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Enterprise Architecture Cheat Sheet by

Enterprise Archit­ecture Principles

Enterprise Archit­ecture pays off immedi­ately and always
Either Enterprise Archit­ecture gives suitable answers and guidelines to active programs or defines and organizes pragmatic ways to solve current challenges if the field is still green.
Redundancy in develo­pment will be minimized by coordi­nating several programs with similar challe­nges.
Enterprise Archit­ecture does not end in itself
Having a complete overview of an Enterprise Archit­ecture documented accord­ingly to one of the common frameworks does not help - it only consumes time.
Don't do Enterprise Archit­ecture as you go - record existing stuff as you go
Enterprise Archit­ecture addresses current actions towards strategic goals of the business. Therefore, Enterprise Archit­ecture is the missing link between goals and solutions.
Common Enterprise Archit­ecture frameworks contain a lot of recording of existing things. Consider existing solutions, infras­tru­cture and the like if needed for strategic or tactical actions.
Enterprise Archit­ecture is tangible
If a developer is asked what Enterprise Archit­ecture helps him right now - the answer must not be "­Not­hin­g".

Agile and Lean Enterprise Archit­ecture

Agile in Enterprise Archit­ecture
Commun­ication is everything - be a technical stakeh­older in programs and define crisp and clear quality requir­ements which count for everyt­hing.
Go live as soon as possible and control - to be developed software in several programs need to run as early as possible.
Connect the customers and users to the programs - or at least represent them as good as possible.
Lean in Enterprise Archit­ecture
Above all: Less is more - over engineered Enterprise Archit­ecture helps no one, it only feels good.
Identify Value - think what has to be done instead of what can be done.
Map the Value Stream - Understand how the value flows through the organi­zation.
Create the Flow - Depict the flow of programs step by step and maximize efficiency and reduce waste.
Establish Pull - Users and Customers control the flow and next iterat­ions.
Seek Perfection - Optimize the flow end to end in order to get better over time.

Focus Points

Effect­iveness (strategic actions)

Initia­tives and programs count towards enterprise strategy
- Expansion of portfolio is a strategic decision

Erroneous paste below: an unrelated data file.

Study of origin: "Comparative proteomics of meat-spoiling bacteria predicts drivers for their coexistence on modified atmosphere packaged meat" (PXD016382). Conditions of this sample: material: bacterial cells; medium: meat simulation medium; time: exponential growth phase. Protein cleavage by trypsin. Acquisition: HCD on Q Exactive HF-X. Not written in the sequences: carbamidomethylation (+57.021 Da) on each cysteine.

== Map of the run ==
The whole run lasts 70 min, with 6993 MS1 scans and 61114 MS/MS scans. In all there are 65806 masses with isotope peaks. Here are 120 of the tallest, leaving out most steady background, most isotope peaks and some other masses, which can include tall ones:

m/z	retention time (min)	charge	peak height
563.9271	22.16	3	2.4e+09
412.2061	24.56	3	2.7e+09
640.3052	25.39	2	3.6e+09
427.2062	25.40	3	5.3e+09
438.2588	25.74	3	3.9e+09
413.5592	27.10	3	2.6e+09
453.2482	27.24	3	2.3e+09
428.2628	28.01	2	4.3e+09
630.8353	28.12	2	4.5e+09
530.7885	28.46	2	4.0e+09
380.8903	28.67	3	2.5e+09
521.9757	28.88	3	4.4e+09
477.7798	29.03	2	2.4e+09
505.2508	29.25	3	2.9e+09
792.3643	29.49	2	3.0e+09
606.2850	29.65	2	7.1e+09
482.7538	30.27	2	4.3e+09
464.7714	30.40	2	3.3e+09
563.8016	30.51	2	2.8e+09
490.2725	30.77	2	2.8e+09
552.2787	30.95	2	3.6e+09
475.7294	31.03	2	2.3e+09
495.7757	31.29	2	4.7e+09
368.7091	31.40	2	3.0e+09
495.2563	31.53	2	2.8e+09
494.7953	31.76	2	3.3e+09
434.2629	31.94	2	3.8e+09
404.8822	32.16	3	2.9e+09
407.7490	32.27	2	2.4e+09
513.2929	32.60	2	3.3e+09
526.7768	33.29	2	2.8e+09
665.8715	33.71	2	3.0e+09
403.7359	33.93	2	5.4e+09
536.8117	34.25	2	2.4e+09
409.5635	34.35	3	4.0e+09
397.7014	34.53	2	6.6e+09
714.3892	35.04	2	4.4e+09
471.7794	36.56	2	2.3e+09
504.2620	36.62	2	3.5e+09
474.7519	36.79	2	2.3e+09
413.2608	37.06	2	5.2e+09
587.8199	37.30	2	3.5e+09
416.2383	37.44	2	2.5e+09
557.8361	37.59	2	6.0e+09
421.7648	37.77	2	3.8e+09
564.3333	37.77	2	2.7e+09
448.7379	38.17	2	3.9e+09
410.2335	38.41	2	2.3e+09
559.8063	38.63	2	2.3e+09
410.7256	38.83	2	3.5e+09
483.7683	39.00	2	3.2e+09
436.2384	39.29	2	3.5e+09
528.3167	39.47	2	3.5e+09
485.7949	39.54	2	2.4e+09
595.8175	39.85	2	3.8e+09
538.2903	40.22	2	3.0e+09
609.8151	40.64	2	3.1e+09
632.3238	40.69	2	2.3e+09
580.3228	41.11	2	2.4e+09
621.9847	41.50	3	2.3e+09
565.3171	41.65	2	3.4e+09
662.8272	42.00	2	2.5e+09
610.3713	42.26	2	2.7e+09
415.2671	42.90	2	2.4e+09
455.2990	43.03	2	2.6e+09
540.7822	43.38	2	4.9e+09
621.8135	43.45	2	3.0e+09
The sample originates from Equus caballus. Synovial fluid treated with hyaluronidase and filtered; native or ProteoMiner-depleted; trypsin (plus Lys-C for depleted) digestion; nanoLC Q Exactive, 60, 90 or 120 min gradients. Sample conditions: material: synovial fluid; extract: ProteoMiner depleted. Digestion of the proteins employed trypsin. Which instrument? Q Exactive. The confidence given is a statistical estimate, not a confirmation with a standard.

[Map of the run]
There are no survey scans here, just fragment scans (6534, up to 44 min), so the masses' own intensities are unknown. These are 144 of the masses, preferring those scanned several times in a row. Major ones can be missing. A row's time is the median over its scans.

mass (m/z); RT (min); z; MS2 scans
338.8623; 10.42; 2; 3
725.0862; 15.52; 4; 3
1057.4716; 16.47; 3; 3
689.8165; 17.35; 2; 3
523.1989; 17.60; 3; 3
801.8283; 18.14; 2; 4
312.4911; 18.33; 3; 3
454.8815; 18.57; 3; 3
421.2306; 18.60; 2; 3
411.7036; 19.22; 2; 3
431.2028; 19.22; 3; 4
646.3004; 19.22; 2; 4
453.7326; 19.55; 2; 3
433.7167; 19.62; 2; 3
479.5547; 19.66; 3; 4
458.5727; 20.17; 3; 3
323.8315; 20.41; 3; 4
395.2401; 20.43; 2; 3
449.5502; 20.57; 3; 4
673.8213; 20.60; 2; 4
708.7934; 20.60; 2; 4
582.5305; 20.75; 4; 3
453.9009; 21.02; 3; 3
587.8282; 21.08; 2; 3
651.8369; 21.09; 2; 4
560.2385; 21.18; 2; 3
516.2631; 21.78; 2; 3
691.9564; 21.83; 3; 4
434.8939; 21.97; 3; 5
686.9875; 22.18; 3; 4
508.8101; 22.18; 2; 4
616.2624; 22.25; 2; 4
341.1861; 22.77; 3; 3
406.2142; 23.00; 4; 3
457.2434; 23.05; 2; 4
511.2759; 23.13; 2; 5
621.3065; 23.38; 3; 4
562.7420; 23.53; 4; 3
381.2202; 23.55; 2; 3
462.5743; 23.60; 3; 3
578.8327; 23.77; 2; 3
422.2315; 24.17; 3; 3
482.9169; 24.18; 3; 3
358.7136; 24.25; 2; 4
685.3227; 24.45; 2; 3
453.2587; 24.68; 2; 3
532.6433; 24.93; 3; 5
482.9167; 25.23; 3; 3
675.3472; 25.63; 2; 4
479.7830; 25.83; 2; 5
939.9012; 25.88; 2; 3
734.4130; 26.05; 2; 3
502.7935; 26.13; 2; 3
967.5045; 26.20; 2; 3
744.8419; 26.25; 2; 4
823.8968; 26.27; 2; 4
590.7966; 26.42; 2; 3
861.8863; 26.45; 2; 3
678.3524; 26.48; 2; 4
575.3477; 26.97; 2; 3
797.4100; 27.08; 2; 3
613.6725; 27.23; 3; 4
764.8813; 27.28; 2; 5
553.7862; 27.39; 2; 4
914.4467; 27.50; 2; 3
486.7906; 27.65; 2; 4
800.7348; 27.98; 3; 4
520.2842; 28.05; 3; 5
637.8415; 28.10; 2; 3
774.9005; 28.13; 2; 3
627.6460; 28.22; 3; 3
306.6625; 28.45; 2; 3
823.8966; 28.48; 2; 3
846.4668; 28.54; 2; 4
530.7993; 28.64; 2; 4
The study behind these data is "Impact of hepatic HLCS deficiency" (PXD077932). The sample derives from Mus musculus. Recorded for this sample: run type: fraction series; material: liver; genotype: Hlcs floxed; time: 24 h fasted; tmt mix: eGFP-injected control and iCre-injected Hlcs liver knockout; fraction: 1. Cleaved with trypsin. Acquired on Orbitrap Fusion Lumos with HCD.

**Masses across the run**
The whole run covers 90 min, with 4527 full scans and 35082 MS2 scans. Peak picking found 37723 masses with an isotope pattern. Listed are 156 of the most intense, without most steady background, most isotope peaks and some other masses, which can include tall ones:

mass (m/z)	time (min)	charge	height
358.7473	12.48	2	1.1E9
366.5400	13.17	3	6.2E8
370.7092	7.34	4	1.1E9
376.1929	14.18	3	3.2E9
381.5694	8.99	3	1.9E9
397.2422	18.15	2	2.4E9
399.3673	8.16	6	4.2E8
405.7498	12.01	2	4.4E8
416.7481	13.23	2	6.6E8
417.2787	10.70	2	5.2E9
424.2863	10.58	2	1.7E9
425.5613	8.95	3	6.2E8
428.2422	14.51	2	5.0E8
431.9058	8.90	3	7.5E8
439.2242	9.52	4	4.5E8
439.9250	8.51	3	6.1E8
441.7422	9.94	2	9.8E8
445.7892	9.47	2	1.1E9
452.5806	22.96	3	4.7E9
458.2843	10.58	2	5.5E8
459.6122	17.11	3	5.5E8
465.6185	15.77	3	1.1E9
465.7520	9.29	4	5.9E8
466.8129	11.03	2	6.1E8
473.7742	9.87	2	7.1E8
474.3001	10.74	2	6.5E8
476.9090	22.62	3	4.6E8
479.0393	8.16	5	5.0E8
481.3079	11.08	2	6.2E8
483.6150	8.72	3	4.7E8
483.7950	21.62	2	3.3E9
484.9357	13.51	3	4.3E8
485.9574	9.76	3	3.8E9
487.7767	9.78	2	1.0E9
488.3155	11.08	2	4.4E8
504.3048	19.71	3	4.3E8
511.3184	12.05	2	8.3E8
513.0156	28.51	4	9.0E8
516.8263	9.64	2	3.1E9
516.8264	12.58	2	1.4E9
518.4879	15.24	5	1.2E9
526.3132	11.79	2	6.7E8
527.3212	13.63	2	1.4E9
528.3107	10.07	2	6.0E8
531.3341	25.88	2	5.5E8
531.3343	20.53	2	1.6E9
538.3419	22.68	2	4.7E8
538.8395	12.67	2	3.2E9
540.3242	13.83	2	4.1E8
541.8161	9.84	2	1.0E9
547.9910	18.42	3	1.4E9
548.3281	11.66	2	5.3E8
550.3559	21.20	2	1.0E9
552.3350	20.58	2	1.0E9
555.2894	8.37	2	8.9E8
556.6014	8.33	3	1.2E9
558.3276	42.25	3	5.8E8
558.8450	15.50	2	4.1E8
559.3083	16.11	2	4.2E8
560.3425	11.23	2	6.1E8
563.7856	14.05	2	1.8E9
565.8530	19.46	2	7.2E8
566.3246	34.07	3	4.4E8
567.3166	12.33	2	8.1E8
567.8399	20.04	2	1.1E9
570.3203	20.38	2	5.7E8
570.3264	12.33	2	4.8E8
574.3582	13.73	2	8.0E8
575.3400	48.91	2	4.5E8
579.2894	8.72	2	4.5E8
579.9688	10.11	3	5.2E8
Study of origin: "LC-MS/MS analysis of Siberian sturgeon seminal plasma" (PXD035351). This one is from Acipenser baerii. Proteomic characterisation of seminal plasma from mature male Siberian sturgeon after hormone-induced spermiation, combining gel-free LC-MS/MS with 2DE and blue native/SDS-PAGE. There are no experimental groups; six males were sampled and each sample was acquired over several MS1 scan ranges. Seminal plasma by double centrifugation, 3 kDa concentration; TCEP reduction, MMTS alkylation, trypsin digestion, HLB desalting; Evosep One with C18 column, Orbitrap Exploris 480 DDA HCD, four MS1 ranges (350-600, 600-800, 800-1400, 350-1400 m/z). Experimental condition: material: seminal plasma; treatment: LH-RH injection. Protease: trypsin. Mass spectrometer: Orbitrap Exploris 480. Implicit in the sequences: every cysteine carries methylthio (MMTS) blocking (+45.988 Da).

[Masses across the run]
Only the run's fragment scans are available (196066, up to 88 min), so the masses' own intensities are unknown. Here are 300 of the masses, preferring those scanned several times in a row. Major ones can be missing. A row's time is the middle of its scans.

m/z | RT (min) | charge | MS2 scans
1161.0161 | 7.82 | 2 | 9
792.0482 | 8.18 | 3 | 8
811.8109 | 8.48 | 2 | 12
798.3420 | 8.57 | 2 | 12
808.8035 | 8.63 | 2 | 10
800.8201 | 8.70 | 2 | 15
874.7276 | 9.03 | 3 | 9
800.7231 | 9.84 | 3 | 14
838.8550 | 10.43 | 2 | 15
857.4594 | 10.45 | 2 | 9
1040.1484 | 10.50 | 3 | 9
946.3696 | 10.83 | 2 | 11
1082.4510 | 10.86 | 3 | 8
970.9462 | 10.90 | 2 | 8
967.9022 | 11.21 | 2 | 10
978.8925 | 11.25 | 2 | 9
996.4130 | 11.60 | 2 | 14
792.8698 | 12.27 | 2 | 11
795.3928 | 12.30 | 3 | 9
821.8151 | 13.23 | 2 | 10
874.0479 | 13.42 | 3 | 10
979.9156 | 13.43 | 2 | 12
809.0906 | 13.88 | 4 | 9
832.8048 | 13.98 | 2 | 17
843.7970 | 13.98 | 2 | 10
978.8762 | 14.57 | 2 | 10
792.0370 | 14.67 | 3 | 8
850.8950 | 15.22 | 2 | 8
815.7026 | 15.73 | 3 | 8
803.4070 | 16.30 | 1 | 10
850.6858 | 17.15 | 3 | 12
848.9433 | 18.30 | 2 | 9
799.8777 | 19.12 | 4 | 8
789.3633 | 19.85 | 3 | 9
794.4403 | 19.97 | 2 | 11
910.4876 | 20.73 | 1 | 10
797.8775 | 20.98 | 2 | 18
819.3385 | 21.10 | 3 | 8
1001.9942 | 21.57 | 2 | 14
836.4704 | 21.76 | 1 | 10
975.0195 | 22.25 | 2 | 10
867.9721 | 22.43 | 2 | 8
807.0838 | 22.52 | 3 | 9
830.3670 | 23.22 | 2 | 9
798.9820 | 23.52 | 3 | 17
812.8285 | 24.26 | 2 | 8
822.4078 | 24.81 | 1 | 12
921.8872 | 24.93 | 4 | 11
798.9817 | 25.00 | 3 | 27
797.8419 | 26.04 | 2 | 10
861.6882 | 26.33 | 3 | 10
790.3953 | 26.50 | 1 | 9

- Programs can be priori­tized by business relevancy and already existing similar solutions

Determine ROI in order to estimate investment
- Answer the question "How many money can be spent until revenue kicks in?"
 ­ + Calculate the costs of new programs and initia­tives
 ­ + Adhere planned revenue for a productive solution
 ­ + Startup investment is the result

Cost optimi­zation
- Infras­tru­cture provides static and dynamic costs - fewer infras­tru­cture costs raise the final revenue and has a positive impact on invest­ments for running and starting programs

Efficiency (tactical actions)

Speedup of develo­pment
- Encourage aggres­sively develo­pment by bringing MVP and MSP as soon as possible into the market
- Analyze and optimize develo­pment processes

Reuse of crossc­utting concerns
- Critical aspects need to be shared among programs (like authen­tic­ation and author­iza­tion)
- Compare the effort in writing crossc­utting concerns twice versus reuse of existing solutions (avoid over-c­omm­odi­tiz­ation)
Cost orient­ation
- Demand as cheap as possible in the realiz­ation phase


Suitable KPIs for strategic and tactical actions
- E.g. monitor current static costs of the infras­tru­cture over time and record dynamic daily costs
- Progress of running programs
- Incident monitoring
- ...

Technology sustai­nab­ility
- Define a technology radar and keep technology choice modern
- Identify in the correl­ation of cost reduction the perfect time to quit previous chosen techno­logies

Spread guidelines
- Let Commun­ities of Practice define suitable guidelines in order to benefit from each other

Use an Enterprise Archit­ecture Framework
- Choose one Enterprise Archit­ecture Framework that suits your demands
- Use the framework to document and focus on what is needed - these frameworks can be used as guidelines on how to do things in Enterprise Archit­ecture

Context of Initia­tives

Context of Initia­tives - details

Business Awareness - the WHAT & WHY
Business Case (internal optimi­zation, new program, fundam­ental services, ...)
Alignment and Depend­encies with other initia­tives
Expected revenue
Timeline and Roadmap
User Orient­ation - the FOR-WHOM
Targeted users or groups
Acceptance Criteria
Realiz­ation - the HOW
Iterative approach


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